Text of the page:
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Simplified REW Setup and Use (USB Mic & HDMI Connection) Including Measurement Techniques and How... - Page 237

post #7081 of 9539
Quote:
Originally Posted by LastButNotLeast View Post
 

I will experiment this week. Thanks for the suggestions.

Michael

 

And, as long as I'm still here, does anyone still have a link to the "limp membrane traps" that were talked about a few pages (eons?) back? The search function here is useless and Google takes me everywhere but anywhere productive.

Thanks.

 

Did you mean this:

 

http://www.gearslutz.com/board/bass-traps-acoustic-panels-foam-etc/743040-tims-limp-mass-bass-absorbers.html

 

Oh yes, you did :)

 

[/readahead]


Edited by kbarnes701 - 11/18/13 at 3:38am

Gear mentioned in this thread:

post #7082 of 9539
Quote:
Originally Posted by jlpowell84 View Post

What is the simple answer?

The simpel answer is: it doesn't correlate with how we hear.
post #7083 of 9539
Quote:
Originally Posted by kbarnes701 View Post
 

 

Did you mean this:

 

http://www.gearslutz.com/board/bass-traps-acoustic-panels-foam-etc/743040-tims-limp-mass-bass-absorbers.html

 

Oh yes, you did :)

 

[/readahead]

I did, thank you, and I've already ordered this:

http://www.homedepot.com/p/Unbranded-dB-3-4-ft-x-8-ft-Acoustical-Barrier-DB348X96BX/100663624#.UooOjSiWXGk

Stay tuned.

post #7084 of 9539
Thanks Jerry.
Quote:
Originally Posted by AustinJerry View Post

First of all, your sub seems to have a very good low end--that is a nice, flat response all the way to below 20Hz. The response in the 60-90Hz range indicates that there may be phase issues at the crossover point.  Have you tried adjusting the sub delay to see if it has any effect on the FR flatness?
yes I have, there is v good phase tracking throughout the XO region. The chart below shows the R vs SW, the L vs the SW is a bit more uneven because the L has 1-2 sharp nulls in this region but it's as well aligned as it can be.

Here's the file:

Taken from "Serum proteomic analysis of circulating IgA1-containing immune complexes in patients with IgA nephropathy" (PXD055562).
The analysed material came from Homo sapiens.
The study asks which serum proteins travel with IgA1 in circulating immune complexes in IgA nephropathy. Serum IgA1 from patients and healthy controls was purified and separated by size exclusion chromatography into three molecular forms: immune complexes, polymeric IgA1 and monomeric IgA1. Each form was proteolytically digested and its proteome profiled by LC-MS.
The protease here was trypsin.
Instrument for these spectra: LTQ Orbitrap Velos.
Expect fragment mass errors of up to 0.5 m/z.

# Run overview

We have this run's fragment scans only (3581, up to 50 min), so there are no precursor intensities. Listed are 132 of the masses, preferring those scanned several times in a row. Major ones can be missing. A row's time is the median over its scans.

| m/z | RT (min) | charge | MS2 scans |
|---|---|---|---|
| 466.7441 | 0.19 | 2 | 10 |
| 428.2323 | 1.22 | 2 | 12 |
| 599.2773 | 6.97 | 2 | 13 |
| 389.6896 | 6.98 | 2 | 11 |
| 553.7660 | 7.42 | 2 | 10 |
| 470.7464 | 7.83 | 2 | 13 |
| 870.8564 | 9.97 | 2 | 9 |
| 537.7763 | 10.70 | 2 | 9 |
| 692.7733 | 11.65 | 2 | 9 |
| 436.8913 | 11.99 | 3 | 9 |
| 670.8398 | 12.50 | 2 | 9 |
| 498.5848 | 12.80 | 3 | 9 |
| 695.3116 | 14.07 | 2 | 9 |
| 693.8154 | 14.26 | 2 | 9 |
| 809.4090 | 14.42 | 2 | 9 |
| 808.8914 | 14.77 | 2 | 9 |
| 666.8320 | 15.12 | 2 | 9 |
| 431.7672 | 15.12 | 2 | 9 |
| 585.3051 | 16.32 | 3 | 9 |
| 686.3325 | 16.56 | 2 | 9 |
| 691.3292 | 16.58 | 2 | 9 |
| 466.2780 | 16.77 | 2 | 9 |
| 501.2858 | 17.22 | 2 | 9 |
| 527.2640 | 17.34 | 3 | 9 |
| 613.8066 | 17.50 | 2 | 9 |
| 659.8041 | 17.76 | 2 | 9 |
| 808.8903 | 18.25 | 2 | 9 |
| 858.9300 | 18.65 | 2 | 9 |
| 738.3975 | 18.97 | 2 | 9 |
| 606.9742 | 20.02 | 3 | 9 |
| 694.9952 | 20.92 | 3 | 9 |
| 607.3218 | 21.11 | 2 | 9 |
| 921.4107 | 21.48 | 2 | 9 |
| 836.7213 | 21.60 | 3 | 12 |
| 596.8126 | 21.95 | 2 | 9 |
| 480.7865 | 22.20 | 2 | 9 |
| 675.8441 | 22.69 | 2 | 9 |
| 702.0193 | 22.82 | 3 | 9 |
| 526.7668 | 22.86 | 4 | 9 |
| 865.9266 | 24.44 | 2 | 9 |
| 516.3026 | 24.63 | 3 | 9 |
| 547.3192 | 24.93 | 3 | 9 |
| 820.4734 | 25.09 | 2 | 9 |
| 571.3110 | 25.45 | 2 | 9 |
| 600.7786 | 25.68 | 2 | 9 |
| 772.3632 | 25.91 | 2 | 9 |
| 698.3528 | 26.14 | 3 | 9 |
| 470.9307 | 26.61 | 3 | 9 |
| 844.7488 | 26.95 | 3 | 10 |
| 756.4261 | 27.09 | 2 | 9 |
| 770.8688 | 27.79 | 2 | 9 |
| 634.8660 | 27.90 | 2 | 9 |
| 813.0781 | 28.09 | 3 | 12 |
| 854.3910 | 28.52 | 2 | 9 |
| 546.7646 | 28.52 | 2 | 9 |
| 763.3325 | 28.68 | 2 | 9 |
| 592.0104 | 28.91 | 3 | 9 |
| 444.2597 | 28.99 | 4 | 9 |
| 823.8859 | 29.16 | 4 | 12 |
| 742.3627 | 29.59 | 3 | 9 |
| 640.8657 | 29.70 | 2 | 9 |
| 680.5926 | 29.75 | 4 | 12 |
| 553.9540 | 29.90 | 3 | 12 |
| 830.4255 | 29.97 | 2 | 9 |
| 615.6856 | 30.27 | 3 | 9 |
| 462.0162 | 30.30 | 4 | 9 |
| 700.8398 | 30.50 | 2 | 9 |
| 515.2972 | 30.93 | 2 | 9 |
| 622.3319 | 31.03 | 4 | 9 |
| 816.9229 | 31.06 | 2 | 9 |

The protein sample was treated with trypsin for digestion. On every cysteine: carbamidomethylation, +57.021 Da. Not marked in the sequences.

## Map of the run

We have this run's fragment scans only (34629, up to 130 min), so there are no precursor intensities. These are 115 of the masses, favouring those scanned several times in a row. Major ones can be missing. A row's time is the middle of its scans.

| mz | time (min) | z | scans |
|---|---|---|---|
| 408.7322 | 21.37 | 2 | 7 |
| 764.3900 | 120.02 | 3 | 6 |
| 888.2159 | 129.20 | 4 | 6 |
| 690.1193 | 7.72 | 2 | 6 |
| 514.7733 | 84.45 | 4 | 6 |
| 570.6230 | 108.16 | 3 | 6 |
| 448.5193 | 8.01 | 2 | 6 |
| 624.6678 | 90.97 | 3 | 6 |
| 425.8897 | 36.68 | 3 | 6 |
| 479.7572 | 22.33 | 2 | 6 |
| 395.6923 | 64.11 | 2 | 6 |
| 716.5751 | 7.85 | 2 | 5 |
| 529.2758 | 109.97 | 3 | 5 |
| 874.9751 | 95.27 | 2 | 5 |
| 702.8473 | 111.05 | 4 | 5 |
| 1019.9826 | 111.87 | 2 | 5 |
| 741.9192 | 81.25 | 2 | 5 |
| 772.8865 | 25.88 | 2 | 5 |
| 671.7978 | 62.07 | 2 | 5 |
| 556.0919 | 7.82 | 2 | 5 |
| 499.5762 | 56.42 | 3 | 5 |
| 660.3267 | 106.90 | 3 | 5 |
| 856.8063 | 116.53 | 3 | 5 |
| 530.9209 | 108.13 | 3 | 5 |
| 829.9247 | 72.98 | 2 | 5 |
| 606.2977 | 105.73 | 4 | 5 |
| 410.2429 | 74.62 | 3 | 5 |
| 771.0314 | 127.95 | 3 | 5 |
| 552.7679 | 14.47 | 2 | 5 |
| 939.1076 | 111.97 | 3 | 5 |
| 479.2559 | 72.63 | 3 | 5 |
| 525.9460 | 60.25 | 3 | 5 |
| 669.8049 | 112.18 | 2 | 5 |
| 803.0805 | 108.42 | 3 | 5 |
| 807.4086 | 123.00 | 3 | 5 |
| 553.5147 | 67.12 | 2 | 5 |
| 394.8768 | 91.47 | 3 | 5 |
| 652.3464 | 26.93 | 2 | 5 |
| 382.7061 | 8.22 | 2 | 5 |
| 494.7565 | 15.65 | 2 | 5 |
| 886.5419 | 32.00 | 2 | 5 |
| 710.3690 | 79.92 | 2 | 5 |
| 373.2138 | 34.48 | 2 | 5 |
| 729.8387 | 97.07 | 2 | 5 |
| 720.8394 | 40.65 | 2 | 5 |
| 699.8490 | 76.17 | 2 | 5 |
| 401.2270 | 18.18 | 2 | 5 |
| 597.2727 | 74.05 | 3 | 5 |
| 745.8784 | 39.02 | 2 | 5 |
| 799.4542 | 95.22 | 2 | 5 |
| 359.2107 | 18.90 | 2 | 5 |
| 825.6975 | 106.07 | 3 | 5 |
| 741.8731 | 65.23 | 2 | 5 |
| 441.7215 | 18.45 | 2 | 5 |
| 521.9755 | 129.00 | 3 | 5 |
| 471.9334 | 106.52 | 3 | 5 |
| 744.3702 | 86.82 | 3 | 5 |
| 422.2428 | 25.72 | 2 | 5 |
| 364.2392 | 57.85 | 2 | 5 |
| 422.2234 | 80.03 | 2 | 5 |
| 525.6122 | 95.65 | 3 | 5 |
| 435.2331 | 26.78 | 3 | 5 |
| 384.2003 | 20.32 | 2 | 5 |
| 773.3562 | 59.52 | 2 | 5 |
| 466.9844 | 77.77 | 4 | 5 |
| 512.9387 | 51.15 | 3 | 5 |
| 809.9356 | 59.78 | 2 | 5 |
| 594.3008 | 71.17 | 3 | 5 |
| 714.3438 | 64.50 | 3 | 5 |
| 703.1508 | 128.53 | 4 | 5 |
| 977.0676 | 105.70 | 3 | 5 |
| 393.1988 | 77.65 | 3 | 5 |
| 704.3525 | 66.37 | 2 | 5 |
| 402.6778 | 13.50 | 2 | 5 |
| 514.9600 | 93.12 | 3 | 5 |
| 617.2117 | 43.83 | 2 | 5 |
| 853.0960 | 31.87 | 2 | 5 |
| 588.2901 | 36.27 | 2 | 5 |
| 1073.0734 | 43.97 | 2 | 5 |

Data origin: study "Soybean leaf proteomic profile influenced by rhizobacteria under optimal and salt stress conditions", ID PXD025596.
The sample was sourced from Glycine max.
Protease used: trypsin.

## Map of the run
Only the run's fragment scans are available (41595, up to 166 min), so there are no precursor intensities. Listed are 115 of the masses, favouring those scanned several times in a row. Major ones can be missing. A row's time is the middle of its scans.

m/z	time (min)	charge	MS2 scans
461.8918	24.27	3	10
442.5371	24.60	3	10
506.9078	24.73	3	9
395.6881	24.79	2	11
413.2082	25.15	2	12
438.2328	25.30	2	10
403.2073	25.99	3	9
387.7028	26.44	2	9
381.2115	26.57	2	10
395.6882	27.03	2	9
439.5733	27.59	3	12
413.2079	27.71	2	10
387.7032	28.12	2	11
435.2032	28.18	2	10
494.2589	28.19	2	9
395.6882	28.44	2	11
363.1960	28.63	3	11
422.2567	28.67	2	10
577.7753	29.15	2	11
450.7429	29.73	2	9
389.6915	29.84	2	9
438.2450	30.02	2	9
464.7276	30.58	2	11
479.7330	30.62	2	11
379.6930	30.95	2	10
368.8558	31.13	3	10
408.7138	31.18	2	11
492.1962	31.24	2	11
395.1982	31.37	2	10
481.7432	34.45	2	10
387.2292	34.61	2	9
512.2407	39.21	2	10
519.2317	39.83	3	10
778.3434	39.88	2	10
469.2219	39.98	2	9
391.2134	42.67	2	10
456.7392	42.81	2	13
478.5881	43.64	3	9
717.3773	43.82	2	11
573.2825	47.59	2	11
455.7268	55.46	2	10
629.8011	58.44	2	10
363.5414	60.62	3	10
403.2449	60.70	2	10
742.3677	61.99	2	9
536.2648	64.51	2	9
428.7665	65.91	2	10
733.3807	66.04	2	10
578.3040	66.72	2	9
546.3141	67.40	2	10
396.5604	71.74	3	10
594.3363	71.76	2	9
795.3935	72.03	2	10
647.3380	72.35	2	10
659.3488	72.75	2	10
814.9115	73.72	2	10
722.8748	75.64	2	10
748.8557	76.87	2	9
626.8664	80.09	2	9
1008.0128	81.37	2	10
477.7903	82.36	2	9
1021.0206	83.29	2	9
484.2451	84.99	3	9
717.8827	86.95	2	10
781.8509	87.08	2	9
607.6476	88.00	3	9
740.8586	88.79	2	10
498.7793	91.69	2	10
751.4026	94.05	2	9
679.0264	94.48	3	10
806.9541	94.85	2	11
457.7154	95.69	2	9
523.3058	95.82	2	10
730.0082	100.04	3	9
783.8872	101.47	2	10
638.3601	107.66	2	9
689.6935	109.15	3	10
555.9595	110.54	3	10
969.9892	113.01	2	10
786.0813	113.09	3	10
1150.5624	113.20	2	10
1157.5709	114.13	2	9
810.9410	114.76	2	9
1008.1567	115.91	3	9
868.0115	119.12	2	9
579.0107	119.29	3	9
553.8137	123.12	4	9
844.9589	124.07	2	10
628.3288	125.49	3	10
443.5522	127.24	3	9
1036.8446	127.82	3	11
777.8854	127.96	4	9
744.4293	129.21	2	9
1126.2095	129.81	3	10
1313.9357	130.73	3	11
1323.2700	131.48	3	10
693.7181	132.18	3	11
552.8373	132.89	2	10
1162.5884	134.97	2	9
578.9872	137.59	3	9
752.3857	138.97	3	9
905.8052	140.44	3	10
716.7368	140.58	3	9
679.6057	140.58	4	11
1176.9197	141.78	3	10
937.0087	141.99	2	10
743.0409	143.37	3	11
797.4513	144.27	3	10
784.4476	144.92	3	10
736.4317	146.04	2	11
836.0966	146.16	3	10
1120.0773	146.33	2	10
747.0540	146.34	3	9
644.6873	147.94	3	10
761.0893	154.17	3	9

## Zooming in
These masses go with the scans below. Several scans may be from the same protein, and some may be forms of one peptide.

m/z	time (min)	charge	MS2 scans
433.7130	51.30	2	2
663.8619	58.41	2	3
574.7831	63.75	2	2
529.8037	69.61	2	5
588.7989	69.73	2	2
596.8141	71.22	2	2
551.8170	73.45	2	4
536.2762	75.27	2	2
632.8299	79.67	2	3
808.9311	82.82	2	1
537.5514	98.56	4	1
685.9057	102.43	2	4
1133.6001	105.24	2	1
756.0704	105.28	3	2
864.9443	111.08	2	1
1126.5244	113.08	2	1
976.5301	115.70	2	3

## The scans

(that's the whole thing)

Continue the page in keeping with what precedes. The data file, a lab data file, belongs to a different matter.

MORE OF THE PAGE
There is more detail (inc the mdat) in this thread on HTS if you're interested.
Quote:
Originally Posted by AustinJerry View Post

The waterfall looks quite good, although I would have preferred seeing a 450ms window.  There is a bit of ringing shown by the "mountain" at approximately 90Hz.  the smaller time window might add some perspective.
do you mean the "time range" (the z axis) or the "window" control? I don't see a difference in the view around that frequency by changing the window control. Here's a view with the time range reduced to 300ms anyway.


Quote:
Originally Posted by AustinJerry View Post

At a minimum, I would recommend that you conduct some of the exercises described in this thread to at least isolate what might be causing the reflections.  This way you might find an easy way to improve the reflections without a lot of effort.  Those reflections must be coming from something quite close to the speakers or your listening point.  The font in the graph is quite small, but it seems as if the reflections colored in blue might be slightly worse.  Consider the "blocking technique" to identify where these are coming from.  Taming the reflections has the potential of significantly improving your listening experience, in my opinion.
I will look into doing that, at least if I know where it comes from then I decide whether it is treatable or not given the room constraints whereas at the moment it's just guesswork.
post #7085 of 9539
Quote:
Originally Posted by markus767 View Post

Phase alignment is meaningless at such low frequencies in acoustically small rooms. If two frequency responses with the same dip and phase response are combined, the result will be an even deeper dip. Frequency response smoothness is more important than phase alignment.
Why is phase completely meaningless at these frequencies? I thought phase difference is how we perceive direction at such wavelengths (down to about 80Hz) & having 2 things out of phase is going to cause a cancellation (which seems likely to be a bad thing). In my, non expert, experience getting the phase tracking right between the speakers consistently produces good results over the XO frequency range. The actual method used was to compare the impulses & the phase of the SW and R speaker around the XO frequency, adjust delays and/or polarity to match & then verify by comparing the frequency response (using REW's calculation feature).
post #7086 of 9539
^
The dip in your graph is <80.
The speaker/room interaction distorts directional information.